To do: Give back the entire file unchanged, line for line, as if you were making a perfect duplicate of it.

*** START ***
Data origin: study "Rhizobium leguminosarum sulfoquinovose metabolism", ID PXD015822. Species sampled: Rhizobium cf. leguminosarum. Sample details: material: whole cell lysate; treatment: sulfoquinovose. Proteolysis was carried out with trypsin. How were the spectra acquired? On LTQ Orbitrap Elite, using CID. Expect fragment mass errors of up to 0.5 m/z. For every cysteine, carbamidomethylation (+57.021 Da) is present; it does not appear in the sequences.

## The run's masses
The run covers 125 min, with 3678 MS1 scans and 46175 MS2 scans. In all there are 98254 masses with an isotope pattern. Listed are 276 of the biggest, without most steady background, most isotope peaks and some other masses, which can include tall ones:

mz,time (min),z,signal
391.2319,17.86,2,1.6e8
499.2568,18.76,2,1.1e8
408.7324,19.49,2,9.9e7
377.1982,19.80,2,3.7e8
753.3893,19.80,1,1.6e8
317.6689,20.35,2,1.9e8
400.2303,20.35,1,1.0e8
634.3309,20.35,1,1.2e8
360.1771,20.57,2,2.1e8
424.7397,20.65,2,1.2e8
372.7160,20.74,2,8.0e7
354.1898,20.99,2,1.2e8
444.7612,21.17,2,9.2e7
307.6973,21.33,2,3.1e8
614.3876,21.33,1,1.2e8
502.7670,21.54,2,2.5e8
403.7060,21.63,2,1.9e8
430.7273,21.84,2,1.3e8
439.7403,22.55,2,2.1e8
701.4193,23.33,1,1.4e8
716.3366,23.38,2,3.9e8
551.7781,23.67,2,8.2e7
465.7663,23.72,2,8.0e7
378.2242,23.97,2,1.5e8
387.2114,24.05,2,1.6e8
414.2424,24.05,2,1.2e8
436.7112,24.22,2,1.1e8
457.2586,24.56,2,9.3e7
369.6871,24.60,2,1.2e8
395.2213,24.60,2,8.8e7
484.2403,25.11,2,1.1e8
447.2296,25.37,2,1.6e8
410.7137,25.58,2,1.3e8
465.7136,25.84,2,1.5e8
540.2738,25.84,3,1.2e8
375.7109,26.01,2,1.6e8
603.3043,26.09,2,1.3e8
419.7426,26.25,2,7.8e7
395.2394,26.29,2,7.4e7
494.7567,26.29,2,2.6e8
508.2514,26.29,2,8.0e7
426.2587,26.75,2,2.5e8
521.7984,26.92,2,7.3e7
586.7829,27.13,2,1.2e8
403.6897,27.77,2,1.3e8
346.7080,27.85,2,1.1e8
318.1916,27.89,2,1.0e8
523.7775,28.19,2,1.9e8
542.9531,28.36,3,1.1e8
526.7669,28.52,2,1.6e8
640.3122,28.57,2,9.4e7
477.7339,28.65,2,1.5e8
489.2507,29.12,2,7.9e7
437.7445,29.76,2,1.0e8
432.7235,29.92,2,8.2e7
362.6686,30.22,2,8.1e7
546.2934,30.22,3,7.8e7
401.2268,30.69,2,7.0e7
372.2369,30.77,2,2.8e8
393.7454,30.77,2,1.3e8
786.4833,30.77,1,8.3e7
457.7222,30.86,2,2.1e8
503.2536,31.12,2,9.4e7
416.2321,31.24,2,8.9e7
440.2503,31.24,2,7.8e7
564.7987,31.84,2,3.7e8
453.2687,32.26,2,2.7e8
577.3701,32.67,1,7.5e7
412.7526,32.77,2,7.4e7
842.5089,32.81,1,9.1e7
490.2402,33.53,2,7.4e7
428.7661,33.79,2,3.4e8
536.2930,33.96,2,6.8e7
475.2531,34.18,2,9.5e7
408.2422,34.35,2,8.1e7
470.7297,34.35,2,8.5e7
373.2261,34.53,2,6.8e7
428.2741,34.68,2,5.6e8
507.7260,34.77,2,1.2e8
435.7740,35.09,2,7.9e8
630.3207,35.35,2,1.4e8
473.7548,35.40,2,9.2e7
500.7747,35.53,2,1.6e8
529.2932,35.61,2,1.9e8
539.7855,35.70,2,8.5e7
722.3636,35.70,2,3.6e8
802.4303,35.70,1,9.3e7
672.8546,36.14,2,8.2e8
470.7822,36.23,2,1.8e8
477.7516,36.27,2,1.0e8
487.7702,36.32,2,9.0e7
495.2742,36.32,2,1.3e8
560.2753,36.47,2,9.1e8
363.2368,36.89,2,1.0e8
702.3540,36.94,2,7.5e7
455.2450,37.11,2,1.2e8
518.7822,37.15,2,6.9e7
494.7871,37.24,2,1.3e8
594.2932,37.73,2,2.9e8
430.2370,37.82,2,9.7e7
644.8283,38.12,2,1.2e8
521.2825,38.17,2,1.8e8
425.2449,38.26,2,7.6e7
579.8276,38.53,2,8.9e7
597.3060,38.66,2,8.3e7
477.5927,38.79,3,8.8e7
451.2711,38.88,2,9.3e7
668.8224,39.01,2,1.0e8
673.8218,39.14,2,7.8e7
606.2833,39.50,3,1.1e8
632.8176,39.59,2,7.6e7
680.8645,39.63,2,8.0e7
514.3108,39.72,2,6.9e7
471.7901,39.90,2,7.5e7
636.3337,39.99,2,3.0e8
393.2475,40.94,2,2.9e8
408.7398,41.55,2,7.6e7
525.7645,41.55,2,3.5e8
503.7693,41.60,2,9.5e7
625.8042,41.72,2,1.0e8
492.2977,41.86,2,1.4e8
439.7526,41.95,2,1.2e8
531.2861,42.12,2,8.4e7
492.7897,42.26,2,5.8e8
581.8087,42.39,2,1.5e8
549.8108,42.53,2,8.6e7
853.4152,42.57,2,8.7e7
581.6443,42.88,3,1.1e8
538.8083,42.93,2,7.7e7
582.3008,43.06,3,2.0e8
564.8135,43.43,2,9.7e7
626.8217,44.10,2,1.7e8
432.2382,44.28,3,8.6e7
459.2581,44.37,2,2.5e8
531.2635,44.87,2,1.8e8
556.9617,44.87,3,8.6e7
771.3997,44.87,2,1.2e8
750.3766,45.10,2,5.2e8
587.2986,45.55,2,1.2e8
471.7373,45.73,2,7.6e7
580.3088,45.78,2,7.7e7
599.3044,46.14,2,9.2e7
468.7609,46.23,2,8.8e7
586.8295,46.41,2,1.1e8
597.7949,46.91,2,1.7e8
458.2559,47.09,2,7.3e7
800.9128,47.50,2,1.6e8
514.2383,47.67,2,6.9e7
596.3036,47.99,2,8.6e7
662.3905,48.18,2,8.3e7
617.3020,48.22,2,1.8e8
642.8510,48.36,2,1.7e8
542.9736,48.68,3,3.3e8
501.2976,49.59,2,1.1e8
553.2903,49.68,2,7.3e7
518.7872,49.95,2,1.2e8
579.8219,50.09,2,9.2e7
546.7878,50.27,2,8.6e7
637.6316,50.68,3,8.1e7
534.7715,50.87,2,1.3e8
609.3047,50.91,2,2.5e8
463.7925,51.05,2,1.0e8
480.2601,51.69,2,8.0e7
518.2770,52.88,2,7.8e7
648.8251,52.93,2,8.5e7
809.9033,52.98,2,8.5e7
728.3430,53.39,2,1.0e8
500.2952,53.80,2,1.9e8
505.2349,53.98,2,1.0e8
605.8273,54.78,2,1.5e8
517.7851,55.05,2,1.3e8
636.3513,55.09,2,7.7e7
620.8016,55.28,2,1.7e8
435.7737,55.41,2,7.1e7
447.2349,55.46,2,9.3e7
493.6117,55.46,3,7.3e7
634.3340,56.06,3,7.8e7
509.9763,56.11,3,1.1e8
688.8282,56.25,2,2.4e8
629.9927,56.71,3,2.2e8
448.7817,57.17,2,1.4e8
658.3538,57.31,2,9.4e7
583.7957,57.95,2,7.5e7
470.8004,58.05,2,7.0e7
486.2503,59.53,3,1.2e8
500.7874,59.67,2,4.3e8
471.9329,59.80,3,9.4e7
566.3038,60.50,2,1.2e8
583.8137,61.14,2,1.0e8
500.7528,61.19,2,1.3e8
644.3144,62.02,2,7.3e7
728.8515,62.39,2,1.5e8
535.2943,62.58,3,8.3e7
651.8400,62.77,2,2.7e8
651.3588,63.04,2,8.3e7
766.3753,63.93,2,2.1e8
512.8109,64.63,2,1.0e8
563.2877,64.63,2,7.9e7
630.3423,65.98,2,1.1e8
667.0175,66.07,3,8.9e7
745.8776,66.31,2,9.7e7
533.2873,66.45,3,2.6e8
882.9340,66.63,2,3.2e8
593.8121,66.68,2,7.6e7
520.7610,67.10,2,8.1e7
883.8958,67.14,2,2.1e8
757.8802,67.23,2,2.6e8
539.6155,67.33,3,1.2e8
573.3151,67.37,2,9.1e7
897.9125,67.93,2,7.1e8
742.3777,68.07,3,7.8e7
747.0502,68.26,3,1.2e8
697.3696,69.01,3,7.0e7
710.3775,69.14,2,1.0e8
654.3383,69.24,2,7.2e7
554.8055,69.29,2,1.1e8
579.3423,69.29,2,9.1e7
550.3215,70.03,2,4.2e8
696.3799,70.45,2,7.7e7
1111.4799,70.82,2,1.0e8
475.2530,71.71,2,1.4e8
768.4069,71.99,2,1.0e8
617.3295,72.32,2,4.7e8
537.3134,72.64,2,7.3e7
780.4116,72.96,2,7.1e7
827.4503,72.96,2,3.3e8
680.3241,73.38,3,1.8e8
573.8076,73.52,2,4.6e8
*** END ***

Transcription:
Data origin: study "Rhizobium leguminosarum sulfoquinovose metabolism", ID PXD015822. Species sampled: Rhizobium cf. leguminosarum. Sample details: material: whole cell lysate; treatment: sulfoquinovose. Proteolysis was carried out with trypsin. How were the spectra acquired? On LTQ Orbitrap Elite, using CID. Expect fragment mass errors of up to 0.5 m/z. For every cysteine, carbamidomethylation (+57.021 Da) is present; it does not appear in the sequences.

## The run's masses
The run covers 125 min, with 3678 MS1 scans and 46175 MS2 scans. In all there are 98254 masses with an isotope pattern. Listed are 276 of the biggest, without most steady background, most isotope peaks and some other masses, which can include tall ones:

mz,time (min),z,signal
391.2319,17.86,2,1.6e8
499.2568,18.76,2,1.1e8
408.7324,19.49,2,9.9e7
377.1982,19.80,2,3.7e8
753.3893,19.80,1,1.6e8
317.6689,20.35,2,1.9e8
400.2303,20.35,1,1.0e8
634.3309,20.35,1,1.2e8
360.1771,20.57,2,2.1e8
424.7397,20.65,2,1.2e8
372.7160,20.74,2,8.0e7
354.1898,20.99,2,1.2e8
444.7612,21.17,2,9.2e7
307.6973,21.33,2,3.1e8
614.3876,21.33,1,1.2e8
502.7670,21.54,2,2.5e8
403.7060,21.63,2,1.9e8
430.7273,21.84,2,1.3e8
439.7403,22.55,2,2.1e8
701.4193,23.33,1,1.4e8
716.3366,23.38,2,3.9e8
551.7781,23.67,2,8.2e7
465.7663,23.72,2,8.0e7
378.2242,23.97,2,1.5e8
387.2114,24.05,2,1.6e8
414.2424,24.05,2,1.2e8
436.7112,24.22,2,1.1e8
457.2586,24.56,2,9.3e7
369.6871,24.60,2,1.2e8
395.2213,24.60,2,8.8e7
484.2403,25.11,2,1.1e8
447.2296,25.37,2,1.6e8
410.7137,25.58,2,1.3e8
465.7136,25.84,2,1.5e8
540.2738,25.84,3,1.2e8
375.7109,26.01,2,1.6e8
603.3043,26.09,2,1.3e8
419.7426,26.25,2,7.8e7
395.2394,26.29,2,7.4e7
494.7567,26.29,2,2.6e8
508.2514,26.29,2,8.0e7
426.2587,26.75,2,2.5e8
521.7984,26.92,2,7.3e7
586.7829,27.13,2,1.2e8
403.6897,27.77,2,1.3e8
346.7080,27.85,2,1.1e8
318.1916,27.89,2,1.0e8
523.7775,28.19,2,1.9e8
542.9531,28.36,3,1.1e8
526.7669,28.52,2,1.6e8
640.3122,28.57,2,9.4e7
477.7339,28.65,2,1.5e8
489.2507,29.12,2,7.9e7
437.7445,29.76,2,1.0e8
432.7235,29.92,2,8.2e7
362.6686,30.22,2,8.1e7
546.2934,30.22,3,7.8e7
401.2268,30.69,2,7.0e7
372.2369,30.77,2,2.8e8
393.7454,30.77,2,1.3e8
786.4833,30.77,1,8.3e7
457.7222,30.86,2,2.1e8
503.2536,31.12,2,9.4e7
416.2321,31.24,2,8.9e7
440.2503,31.24,2,7.8e7
564.7987,31.84,2,3.7e8
453.2687,32.26,2,2.7e8
577.3701,32.67,1,7.5e7
412.7526,32.77,2,7.4e7
842.5089,32.81,1,9.1e7
490.2402,33.53,2,7.4e7
428.7661,33.79,2,3.4e8
536.2930,33.96,2,6.8e7
475.2531,34.18,2,9.5e7
408.2422,34.35,2,8.1e7
470.7297,34.35,2,8.5e7
373.2261,34.53,2,6.8e7
428.2741,34.68,2,5.6e8
507.7260,34.77,2,1.2e8
435.7740,35.09,2,7.9e8
630.3207,35.35,2,1.4e8
473.7548,35.40,2,9.2e7
500.7747,35.53,2,1.6e8
529.2932,35.61,2,1.9e8
539.7855,35.70,2,8.5e7
722.3636,35.70,2,3.6e8
802.4303,35.70,1,9.3e7
672.8546,36.14,2,8.2e8
470.7822,36.23,2,1.8e8
477.7516,36.27,2,1.0e8
487.7702,36.32,2,9.0e7
495.2742,36.32,2,1.3e8
560.2753,36.47,2,9.1e8
363.2368,36.89,2,1.0e8
702.3540,36.94,2,7.5e7
455.2450,37.11,2,1.2e8
518.7822,37.15,2,6.9e7
494.7871,37.24,2,1.3e8
594.2932,37.73,2,2.9e8
430.2370,37.82,2,9.7e7
644.8283,38.12,2,1.2e8
521.2825,38.17,2,1.8e8
425.2449,38.26,2,7.6e7
579.8276,38.53,2,8.9e7
597.3060,38.66,2,8.3e7
477.5927,38.79,3,8.8e7
451.2711,38.88,2,9.3e7
668.8224,39.01,2,1.0e8
673.8218,39.14,2,7.8e7
606.2833,39.50,3,1.1e8
632.8176,39.59,2,7.6e7
680.8645,39.63,2,8.0e7
514.3108,39.72,2,6.9e7
471.7901,39.90,2,7.5e7
636.3337,39.99,2,3.0e8
393.2475,40.94,2,2.9e8
408.7398,41.55,2,7.6e7
525.7645,41.55,2,3.5e8
503.7693,41.60,2,9.5e7
625.8042,41.72,2,1.0e8
492.2977,41.86,2,1.4e8
439.7526,41.95,2,1.2e8
531.2861,42.12,2,8.4e7
492.7897,42.26,2,5.8e8
581.8087,42.39,2,1.5e8
549.8108,42.53,2,8.6e7
853.4152,42.57,2,8.7e7
581.6443,42.88,3,1.1e8
538.8083,42.93,2,7.7e7
582.3008,43.06,3,2.0e8
564.8135,43.43,2,9.7e7
626.8217,44.10,2,1.7e8
432.2382,44.28,3,8.6e7
459.2581,44.37,2,2.5e8
531.2635,44.87,2,1.8e8
556.9617,44.87,3,8.6e7
771.3997,44.87,2,1.2e8
750.3766,45.10,2,5.2e8
587.2986,45.55,2,1.2e8
471.7373,45.73,2,7.6e7
580.3088,45.78,2,7.7e7
599.3044,46.14,2,9.2e7
468.7609,46.23,2,8.8e7
586.8295,46.41,2,1.1e8
597.7949,46.91,2,1.7e8
458.2559,47.09,2,7.3e7
800.9128,47.50,2,1.6e8
514.2383,47.67,2,6.9e7
596.3036,47.99,2,8.6e7
662.3905,48.18,2,8.3e7
617.3020,48.22,2,1.8e8
642.8510,48.36,2,1.7e8
542.9736,48.68,3,3.3e8
501.2976,49.59,2,1.1e8
553.2903,49.68,2,7.3e7
518.7872,49.95,2,1.2e8
579.8219,50.09,2,9.2e7
546.7878,50.27,2,8.6e7
637.6316,50.68,3,8.1e7
534.7715,50.87,2,1.3e8
609.3047,50.91,2,2.5e8
463.7925,51.05,2,1.0e8
480.2601,51.69,2,8.0e7
518.2770,52.88,2,7.8e7
648.8251,52.93,2,8.5e7
809.9033,52.98,2,8.5e7
728.3430,53.39,2,1.0e8
500.2952,53.80,2,1.9e8
505.2349,53.98,2,1.0e8
605.8273,54.78,2,1.5e8
517.7851,55.05,2,1.3e8
636.3513,55.09,2,7.7e7
620.8016,55.28,2,1.7e8
435.7737,55.41,2,7.1e7
447.2349,55.46,2,9.3e7
493.6117,55.46,3,7.3e7
634.3340,56.06,3,7.8e7
509.9763,56.11,3,1.1e8
688.8282,56.25,2,2.4e8
629.9927,56.71,3,2.2e8
448.7817,57.17,2,1.4e8
658.3538,57.31,2,9.4e7
583.7957,57.95,2,7.5e7
470.8004,58.05,2,7.0e7
486.2503,59.53,3,1.2e8
500.7874,59.67,2,4.3e8
471.9329,59.80,3,9.4e7
566.3038,60.50,2,1.2e8
583.8137,61.14,2,1.0e8
500.7528,61.19,2,1.3e8
644.3144,62.02,2,7.3e7
728.8515,62.39,2,1.5e8
535.2943,62.58,3,8.3e7
651.8400,62.77,2,2.7e8
651.3588,63.04,2,8.3e7
766.3753,63.93,2,2.1e8
512.8109,64.63,2,1.0e8
563.2877,64.63,2,7.9e7
630.3423,65.98,2,1.1e8
667.0175,66.07,3,8.9e7
745.8776,66.31,2,9.7e7
533.2873,66.45,3,2.6e8
882.9340,66.63,2,3.2e8
593.8121,66.68,2,7.6e7
520.7610,67.10,2,8.1e7
883.8958,67.14,2,2.1e8
757.8802,67.23,2,2.6e8
539.6155,67.33,3,1.2e8
573.3151,67.37,2,9.1e7
897.9125,67.93,2,7.1e8
742.3777,68.07,3,7.8e7
747.0502,68.26,3,1.2e8
697.3696,69.01,3,7.0e7
710.3775,69.14,2,1.0e8
654.3383,69.24,2,7.2e7
554.8055,69.29,2,1.1e8
579.3423,69.29,2,9.1e7
550.3215,70.03,2,4.2e8
696.3799,70.45,2,7.7e7
1111.4799,70.82,2,1.0e8
475.2530,71.71,2,1.4e8
768.4069,71.99,2,1.0e8
617.3295,72.32,2,4.7e8
537.3134,72.64,2,7.3e7
780.4116,72.96,2,7.1e7
827.4503,72.96,2,3.3e8
680.3241,73.38,3,1.8e8
573.8076,73.52,2,4.6e8